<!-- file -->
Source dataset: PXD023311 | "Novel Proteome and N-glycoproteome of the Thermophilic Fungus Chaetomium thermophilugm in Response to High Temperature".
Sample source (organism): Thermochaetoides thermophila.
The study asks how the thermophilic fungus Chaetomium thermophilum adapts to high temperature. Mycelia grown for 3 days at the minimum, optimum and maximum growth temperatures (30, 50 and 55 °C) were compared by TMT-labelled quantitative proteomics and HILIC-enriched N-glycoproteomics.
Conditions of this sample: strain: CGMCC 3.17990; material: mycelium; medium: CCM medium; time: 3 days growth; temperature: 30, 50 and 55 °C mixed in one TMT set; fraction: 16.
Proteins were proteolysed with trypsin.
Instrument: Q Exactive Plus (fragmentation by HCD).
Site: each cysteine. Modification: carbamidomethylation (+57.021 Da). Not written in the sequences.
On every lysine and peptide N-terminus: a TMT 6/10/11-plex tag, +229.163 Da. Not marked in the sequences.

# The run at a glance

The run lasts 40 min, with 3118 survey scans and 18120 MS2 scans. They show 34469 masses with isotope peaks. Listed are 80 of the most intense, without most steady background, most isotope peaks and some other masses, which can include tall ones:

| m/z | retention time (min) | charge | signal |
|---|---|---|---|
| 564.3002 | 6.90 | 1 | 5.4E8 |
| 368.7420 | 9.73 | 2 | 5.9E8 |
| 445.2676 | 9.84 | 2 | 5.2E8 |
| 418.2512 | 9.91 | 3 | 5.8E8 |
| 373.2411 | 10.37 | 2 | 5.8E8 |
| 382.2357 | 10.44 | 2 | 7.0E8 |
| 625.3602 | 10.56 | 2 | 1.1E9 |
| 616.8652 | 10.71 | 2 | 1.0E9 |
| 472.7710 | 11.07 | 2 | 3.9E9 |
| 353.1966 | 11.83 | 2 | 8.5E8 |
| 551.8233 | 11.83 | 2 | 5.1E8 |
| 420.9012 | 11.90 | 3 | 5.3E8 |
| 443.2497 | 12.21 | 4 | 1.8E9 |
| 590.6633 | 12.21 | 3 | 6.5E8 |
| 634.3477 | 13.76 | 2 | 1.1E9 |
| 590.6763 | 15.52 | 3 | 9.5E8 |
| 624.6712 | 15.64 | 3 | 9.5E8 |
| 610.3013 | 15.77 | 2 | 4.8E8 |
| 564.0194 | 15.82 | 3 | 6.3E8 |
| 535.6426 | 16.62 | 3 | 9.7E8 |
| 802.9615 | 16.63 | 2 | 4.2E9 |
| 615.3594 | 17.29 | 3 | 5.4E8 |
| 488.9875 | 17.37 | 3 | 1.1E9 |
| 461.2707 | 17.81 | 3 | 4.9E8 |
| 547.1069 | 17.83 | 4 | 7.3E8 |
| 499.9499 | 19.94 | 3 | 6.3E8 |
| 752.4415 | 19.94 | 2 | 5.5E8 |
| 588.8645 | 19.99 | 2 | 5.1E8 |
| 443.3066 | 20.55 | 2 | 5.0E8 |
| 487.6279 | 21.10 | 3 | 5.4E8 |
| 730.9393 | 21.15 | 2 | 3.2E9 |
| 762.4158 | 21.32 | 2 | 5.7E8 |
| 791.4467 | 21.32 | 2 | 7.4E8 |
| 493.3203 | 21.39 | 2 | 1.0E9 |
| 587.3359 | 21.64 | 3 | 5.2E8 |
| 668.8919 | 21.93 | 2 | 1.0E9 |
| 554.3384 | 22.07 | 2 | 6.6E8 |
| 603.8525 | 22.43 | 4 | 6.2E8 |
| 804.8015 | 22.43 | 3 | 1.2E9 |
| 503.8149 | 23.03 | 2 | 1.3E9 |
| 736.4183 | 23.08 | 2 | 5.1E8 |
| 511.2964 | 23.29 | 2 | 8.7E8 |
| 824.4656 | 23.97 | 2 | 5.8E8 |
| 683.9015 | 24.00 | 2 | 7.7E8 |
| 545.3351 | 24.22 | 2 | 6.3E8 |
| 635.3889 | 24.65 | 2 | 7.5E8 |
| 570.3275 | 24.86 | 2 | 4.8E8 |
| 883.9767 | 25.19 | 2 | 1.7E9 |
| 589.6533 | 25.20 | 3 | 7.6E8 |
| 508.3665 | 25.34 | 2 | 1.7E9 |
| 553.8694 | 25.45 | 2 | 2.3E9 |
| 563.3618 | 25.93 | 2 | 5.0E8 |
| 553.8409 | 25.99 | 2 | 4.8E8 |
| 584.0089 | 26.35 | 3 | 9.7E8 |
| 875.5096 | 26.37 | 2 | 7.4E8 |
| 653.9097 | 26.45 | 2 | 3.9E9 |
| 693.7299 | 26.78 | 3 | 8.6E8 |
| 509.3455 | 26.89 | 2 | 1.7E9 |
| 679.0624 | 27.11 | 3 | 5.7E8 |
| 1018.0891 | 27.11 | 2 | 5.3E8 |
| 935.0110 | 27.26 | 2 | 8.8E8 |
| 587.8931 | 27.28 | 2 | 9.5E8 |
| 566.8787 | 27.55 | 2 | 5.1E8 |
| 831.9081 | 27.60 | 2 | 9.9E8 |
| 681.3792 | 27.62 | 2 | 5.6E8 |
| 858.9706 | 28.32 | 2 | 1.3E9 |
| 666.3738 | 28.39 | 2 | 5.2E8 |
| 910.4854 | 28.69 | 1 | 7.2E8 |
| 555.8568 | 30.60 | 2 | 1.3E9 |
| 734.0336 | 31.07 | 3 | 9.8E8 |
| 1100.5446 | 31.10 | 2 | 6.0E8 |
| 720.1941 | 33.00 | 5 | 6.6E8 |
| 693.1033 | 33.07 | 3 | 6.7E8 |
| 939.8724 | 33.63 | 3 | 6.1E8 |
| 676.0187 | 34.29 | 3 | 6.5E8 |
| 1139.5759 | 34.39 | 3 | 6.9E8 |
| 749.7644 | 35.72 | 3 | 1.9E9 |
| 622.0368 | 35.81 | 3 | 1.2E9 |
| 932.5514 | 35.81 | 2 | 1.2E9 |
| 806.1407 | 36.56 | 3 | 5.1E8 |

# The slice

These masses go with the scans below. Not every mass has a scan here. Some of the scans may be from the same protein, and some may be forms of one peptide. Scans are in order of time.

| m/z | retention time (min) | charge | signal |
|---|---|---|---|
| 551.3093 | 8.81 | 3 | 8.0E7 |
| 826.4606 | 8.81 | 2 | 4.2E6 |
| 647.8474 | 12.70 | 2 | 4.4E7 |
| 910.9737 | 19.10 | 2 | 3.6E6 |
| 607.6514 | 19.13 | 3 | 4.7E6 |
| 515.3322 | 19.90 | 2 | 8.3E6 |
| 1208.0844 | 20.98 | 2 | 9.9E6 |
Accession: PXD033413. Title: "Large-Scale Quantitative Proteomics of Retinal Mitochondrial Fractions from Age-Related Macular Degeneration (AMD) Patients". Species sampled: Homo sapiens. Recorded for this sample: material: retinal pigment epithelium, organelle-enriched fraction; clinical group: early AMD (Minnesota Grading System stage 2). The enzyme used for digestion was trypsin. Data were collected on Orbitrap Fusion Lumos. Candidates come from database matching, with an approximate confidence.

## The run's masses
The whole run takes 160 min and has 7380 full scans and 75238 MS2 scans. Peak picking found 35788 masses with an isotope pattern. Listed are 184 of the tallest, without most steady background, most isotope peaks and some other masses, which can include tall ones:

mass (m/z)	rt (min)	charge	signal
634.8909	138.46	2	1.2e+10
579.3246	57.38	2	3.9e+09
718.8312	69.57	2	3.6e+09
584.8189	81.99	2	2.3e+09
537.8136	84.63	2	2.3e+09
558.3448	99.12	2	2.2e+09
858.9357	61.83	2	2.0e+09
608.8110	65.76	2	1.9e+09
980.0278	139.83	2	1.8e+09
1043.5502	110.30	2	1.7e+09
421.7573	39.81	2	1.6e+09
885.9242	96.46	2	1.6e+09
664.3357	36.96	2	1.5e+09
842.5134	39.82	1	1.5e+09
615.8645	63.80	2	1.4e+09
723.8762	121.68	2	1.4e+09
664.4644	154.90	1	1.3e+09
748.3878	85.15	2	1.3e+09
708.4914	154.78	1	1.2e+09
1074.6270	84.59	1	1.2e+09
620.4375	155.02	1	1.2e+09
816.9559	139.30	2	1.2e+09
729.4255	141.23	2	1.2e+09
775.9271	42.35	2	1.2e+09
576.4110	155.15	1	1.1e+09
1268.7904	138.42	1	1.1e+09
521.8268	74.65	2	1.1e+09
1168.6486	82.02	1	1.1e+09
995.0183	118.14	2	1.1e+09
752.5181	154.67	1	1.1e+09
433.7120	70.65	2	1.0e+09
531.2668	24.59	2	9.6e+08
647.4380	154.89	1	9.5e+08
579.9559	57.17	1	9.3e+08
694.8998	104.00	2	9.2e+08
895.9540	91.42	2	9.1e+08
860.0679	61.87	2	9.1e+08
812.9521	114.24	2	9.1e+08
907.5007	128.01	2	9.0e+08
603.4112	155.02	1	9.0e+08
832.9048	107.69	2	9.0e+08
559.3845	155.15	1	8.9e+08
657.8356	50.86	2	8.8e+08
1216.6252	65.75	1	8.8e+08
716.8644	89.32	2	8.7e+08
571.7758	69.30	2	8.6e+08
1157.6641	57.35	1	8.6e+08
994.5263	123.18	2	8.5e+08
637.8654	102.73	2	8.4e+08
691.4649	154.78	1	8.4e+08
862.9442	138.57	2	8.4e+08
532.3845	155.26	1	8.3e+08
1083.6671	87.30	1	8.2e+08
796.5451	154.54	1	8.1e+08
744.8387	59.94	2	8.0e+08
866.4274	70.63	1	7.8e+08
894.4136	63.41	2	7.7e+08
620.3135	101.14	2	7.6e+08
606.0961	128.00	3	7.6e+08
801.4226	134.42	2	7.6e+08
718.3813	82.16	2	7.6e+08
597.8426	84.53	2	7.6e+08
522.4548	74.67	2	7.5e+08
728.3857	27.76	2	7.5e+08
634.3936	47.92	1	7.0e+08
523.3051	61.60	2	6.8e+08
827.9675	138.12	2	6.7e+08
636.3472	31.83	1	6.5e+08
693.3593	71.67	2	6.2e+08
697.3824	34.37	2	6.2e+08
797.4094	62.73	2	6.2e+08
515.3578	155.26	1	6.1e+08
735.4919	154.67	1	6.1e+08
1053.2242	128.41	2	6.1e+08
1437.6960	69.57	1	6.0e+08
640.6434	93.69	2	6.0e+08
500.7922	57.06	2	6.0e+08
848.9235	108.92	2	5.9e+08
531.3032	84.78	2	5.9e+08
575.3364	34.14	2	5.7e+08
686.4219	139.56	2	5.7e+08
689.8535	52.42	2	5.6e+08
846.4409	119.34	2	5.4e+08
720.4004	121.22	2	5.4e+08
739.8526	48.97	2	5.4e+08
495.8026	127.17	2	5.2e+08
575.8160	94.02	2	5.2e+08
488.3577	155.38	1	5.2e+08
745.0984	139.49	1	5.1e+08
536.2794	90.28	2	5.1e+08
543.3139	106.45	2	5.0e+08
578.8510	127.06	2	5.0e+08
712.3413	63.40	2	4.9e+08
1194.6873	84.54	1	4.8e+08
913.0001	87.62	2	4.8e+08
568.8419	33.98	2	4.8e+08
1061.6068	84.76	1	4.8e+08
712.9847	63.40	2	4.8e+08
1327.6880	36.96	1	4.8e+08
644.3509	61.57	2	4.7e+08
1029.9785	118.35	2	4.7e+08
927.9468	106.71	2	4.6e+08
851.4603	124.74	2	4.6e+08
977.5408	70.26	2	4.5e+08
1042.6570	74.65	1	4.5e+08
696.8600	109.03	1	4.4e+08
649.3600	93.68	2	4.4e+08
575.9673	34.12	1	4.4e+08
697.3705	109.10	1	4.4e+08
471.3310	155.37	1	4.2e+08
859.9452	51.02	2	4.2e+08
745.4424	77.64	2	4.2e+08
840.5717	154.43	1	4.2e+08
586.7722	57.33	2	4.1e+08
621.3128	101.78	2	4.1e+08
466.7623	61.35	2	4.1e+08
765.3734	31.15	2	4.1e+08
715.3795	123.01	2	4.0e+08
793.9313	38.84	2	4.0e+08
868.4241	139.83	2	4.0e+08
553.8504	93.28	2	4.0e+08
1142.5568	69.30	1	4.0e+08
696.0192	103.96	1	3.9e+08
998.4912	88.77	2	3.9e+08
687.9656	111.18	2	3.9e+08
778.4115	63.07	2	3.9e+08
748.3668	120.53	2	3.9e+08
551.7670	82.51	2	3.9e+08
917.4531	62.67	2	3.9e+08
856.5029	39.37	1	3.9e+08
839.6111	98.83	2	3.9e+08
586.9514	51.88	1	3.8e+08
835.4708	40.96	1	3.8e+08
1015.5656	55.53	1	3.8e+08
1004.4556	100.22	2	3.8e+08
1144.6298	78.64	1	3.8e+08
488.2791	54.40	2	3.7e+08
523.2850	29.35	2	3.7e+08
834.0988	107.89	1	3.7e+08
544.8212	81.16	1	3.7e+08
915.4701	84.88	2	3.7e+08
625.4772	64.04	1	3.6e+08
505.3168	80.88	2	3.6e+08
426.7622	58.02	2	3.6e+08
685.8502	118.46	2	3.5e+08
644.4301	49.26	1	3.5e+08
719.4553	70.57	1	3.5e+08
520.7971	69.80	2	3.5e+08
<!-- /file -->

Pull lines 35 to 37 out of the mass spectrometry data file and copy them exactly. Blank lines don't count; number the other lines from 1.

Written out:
| 488.9875 | 17.37 | 3 | 1.1E9 |
| 461.2707 | 17.81 | 3 | 4.9E8 |
| 547.1069 | 17.83 | 4 | 7.3E8 |